Look, bleeding heart liberals. Listen. WE STARTED THE CIVIL WAR! The United States’ flawed, miserable policies in Iraq led directly and inexorably to a state of civil war. It’s our fault. It’s all well and good to say that no more American lives should be lost in this conflict, but how many Iraqis will have to die because we ignited a violent power grab, failed to provide security, and then blamed the resulting chaos on the unwitting citizens?
Every day in the news there are clear signs of the quick, brutal deterioration that would happen if the U.S. were to withdraw troops. Here’s NPR’s excellent Anne Garrels on a Ft. Lewis Stryker squadron in the mixed neighborhood of Dora:
When the squadron commander Lt. Col. Jeff Peterson took over South Dora, he could not trust the predominantly Shiite police battalion. Evidence linking them to Shiite militias was overwhelming. And his troops had to watch their own backs.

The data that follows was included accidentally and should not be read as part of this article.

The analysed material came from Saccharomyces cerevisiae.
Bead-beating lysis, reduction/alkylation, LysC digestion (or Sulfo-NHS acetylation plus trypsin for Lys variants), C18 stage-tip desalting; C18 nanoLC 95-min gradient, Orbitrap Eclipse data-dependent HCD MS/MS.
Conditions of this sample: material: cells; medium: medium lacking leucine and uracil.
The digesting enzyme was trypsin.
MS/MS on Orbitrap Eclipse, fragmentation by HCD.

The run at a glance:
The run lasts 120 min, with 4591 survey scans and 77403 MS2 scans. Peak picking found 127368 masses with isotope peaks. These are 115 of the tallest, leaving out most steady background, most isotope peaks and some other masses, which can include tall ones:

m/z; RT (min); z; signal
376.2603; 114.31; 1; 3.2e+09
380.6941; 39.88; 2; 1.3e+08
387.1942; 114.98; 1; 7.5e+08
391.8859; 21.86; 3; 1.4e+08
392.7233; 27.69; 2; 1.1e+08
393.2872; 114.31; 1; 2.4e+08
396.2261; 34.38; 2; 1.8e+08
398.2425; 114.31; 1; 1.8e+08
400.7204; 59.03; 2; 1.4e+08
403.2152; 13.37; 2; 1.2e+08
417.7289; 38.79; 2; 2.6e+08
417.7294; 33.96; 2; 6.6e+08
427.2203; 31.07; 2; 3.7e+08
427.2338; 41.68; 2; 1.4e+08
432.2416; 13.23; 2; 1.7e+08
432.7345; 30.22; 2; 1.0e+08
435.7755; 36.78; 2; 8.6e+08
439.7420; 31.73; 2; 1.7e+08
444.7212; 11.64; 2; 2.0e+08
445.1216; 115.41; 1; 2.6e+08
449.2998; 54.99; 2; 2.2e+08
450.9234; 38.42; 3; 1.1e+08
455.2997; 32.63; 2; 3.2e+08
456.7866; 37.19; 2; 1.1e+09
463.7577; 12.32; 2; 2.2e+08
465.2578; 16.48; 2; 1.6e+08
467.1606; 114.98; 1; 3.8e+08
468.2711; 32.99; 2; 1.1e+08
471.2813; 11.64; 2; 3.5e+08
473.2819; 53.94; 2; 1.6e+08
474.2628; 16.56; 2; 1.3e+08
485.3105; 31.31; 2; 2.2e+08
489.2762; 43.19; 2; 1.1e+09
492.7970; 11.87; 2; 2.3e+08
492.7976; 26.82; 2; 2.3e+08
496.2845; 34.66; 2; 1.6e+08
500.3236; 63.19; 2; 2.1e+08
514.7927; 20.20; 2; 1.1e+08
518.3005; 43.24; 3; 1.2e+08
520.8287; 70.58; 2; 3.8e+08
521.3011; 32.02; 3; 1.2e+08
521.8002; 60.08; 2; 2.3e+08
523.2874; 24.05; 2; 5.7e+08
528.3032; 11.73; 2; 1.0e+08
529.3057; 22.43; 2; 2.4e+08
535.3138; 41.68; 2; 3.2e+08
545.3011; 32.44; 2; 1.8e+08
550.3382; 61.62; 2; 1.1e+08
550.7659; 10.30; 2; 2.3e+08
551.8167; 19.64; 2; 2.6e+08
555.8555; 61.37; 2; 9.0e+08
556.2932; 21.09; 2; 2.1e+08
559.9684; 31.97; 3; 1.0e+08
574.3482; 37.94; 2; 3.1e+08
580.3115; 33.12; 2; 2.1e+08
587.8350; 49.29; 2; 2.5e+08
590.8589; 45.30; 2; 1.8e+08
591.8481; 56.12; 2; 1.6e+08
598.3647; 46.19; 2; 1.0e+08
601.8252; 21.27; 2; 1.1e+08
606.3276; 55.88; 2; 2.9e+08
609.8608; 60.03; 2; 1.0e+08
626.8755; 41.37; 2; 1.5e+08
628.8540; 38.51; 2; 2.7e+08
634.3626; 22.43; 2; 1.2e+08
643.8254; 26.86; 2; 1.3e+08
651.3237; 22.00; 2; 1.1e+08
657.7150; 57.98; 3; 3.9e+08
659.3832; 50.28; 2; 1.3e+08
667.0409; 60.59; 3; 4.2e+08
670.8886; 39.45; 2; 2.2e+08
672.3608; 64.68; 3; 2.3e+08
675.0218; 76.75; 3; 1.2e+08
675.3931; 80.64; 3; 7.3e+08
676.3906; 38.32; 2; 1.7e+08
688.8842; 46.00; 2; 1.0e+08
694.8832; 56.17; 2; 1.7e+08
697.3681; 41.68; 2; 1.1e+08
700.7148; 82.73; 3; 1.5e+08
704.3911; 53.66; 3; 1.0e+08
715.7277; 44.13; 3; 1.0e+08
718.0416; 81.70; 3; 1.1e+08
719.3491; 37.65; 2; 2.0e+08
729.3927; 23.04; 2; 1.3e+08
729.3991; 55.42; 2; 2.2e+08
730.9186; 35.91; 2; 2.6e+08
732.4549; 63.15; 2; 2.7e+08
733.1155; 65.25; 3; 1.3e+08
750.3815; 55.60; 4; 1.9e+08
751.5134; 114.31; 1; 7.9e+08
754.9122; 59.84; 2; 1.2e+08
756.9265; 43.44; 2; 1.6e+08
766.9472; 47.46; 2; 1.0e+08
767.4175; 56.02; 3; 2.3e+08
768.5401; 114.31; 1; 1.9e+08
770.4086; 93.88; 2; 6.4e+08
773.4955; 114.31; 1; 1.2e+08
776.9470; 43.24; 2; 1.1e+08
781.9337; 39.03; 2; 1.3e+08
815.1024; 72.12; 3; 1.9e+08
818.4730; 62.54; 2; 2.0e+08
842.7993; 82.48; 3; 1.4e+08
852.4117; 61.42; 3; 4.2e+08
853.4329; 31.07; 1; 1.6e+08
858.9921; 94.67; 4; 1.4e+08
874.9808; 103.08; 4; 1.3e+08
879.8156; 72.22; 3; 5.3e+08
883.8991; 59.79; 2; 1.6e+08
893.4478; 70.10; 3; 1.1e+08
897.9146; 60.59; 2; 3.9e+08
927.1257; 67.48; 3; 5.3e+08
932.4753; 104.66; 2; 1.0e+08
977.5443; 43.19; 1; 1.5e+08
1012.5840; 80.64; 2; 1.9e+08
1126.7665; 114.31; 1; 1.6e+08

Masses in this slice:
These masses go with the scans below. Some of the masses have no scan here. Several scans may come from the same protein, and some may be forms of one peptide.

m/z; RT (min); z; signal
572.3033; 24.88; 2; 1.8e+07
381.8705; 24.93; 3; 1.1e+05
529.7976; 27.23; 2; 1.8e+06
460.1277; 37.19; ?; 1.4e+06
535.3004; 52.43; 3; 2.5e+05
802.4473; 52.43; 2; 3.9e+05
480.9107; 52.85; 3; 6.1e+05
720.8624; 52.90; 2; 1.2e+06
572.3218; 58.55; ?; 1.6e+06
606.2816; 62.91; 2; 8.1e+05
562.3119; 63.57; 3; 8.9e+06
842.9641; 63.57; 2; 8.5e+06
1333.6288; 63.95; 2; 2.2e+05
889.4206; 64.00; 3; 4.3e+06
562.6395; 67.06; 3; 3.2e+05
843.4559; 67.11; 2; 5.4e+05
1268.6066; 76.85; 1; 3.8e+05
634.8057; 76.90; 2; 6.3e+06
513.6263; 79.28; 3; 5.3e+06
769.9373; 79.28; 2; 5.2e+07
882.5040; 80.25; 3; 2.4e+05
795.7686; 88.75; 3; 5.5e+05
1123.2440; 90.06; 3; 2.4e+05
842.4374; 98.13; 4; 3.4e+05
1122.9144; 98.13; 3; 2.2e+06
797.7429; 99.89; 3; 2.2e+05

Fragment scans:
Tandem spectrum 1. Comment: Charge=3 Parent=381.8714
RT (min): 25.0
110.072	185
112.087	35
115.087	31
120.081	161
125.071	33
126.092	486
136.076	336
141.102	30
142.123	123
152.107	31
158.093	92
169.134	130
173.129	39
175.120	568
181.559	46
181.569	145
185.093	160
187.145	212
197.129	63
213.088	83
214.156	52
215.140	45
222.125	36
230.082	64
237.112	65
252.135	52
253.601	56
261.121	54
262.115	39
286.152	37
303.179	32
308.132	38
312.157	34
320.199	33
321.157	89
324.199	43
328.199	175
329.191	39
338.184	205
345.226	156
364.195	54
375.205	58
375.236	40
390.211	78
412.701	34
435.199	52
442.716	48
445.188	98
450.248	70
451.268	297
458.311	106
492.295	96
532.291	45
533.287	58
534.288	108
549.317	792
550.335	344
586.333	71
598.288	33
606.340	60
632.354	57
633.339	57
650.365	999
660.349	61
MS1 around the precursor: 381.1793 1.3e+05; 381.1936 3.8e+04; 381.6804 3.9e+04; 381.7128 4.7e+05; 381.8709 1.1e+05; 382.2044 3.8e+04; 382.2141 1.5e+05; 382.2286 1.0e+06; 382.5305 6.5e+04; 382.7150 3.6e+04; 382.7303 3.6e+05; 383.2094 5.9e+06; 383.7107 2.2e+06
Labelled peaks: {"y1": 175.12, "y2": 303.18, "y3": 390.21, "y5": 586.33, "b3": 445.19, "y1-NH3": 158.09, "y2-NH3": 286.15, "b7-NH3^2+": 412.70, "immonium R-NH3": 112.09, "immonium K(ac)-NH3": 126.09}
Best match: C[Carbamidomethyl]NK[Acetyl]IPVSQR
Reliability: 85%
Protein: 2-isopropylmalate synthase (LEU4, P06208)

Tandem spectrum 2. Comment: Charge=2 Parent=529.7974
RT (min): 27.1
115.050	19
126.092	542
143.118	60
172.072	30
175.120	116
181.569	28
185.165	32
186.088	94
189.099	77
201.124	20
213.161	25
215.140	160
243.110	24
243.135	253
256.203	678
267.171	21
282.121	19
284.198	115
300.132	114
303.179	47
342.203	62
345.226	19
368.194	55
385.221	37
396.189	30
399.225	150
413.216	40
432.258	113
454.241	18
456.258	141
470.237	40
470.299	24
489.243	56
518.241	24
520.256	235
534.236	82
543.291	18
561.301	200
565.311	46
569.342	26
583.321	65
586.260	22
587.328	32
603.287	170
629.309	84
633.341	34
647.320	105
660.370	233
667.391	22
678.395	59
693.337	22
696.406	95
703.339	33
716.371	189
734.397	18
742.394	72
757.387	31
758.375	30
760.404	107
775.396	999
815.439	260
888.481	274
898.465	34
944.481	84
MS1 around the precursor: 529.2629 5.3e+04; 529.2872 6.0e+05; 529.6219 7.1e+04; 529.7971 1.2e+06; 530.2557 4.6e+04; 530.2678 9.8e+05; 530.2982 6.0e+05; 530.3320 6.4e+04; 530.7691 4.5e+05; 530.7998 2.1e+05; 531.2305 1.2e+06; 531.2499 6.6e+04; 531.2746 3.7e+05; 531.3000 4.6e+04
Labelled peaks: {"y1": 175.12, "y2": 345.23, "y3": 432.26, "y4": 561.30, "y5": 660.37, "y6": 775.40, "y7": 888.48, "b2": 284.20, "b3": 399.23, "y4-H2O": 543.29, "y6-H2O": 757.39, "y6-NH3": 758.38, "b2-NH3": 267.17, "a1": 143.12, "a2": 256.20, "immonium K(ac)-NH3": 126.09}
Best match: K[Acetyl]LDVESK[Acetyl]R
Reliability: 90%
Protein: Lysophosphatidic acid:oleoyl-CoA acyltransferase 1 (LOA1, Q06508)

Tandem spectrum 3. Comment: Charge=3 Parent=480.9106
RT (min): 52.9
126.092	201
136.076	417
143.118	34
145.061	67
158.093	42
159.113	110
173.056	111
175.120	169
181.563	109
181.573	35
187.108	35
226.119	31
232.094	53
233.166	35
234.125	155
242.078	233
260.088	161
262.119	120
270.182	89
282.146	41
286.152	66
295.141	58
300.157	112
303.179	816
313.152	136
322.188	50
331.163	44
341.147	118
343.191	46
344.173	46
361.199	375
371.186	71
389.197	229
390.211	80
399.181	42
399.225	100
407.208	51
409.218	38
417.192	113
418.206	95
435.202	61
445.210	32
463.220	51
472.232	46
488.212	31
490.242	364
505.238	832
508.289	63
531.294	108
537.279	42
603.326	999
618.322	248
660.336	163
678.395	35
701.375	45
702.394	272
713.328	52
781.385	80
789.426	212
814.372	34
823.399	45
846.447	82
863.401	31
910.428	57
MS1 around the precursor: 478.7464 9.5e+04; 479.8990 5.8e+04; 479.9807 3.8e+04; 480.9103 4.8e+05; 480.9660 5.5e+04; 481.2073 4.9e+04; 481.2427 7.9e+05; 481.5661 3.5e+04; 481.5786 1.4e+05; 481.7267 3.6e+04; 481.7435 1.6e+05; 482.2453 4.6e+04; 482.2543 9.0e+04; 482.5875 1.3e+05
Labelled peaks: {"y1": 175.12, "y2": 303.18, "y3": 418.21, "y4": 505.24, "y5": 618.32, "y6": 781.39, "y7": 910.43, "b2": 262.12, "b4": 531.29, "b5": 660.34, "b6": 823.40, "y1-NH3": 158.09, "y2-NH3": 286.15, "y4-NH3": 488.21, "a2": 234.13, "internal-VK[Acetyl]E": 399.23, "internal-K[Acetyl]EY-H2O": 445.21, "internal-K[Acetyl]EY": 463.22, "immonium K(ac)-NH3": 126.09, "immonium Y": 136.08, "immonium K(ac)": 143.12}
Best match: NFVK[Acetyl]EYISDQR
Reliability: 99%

“In many cases, we felt like the national police were targeting us,” he said.
Peterson arrested seven police officers he suspected of being behind murders and kidnappings, particularly of Sunnis. They likely weren’t the only ones involved, but he thinks the arrests did send a strong message.
“The (Iraqi) commander and I had some difficult times. After these officers were arrested, I basically went to him, and told him that we would continue to monitor the activities of his battalion. That my desire to partner with him, my desire was to make this battalion as good as I possibly could make it, but at the same time, we were going to be watching.”
His officers have to be careful about what information they give the police, especially when going after Shiite militias with whom the police have close ties.
“We had to conduct operations in such a way that we maintained security until the very last minute,” Peterson said. “We had to be very careful about disclosing the targets, and our routes to the targets. So, I mean, it’s a tough, tough circumstance to be in.”
Peterson has banned the Iraqi police from carrying cell phones on operations so they can’t make calls that could compromise a mission.
Relations between the Shiite police force and the Sunni population were so bad that Peterson decided to lock the police out of a key Sunni neighborhood.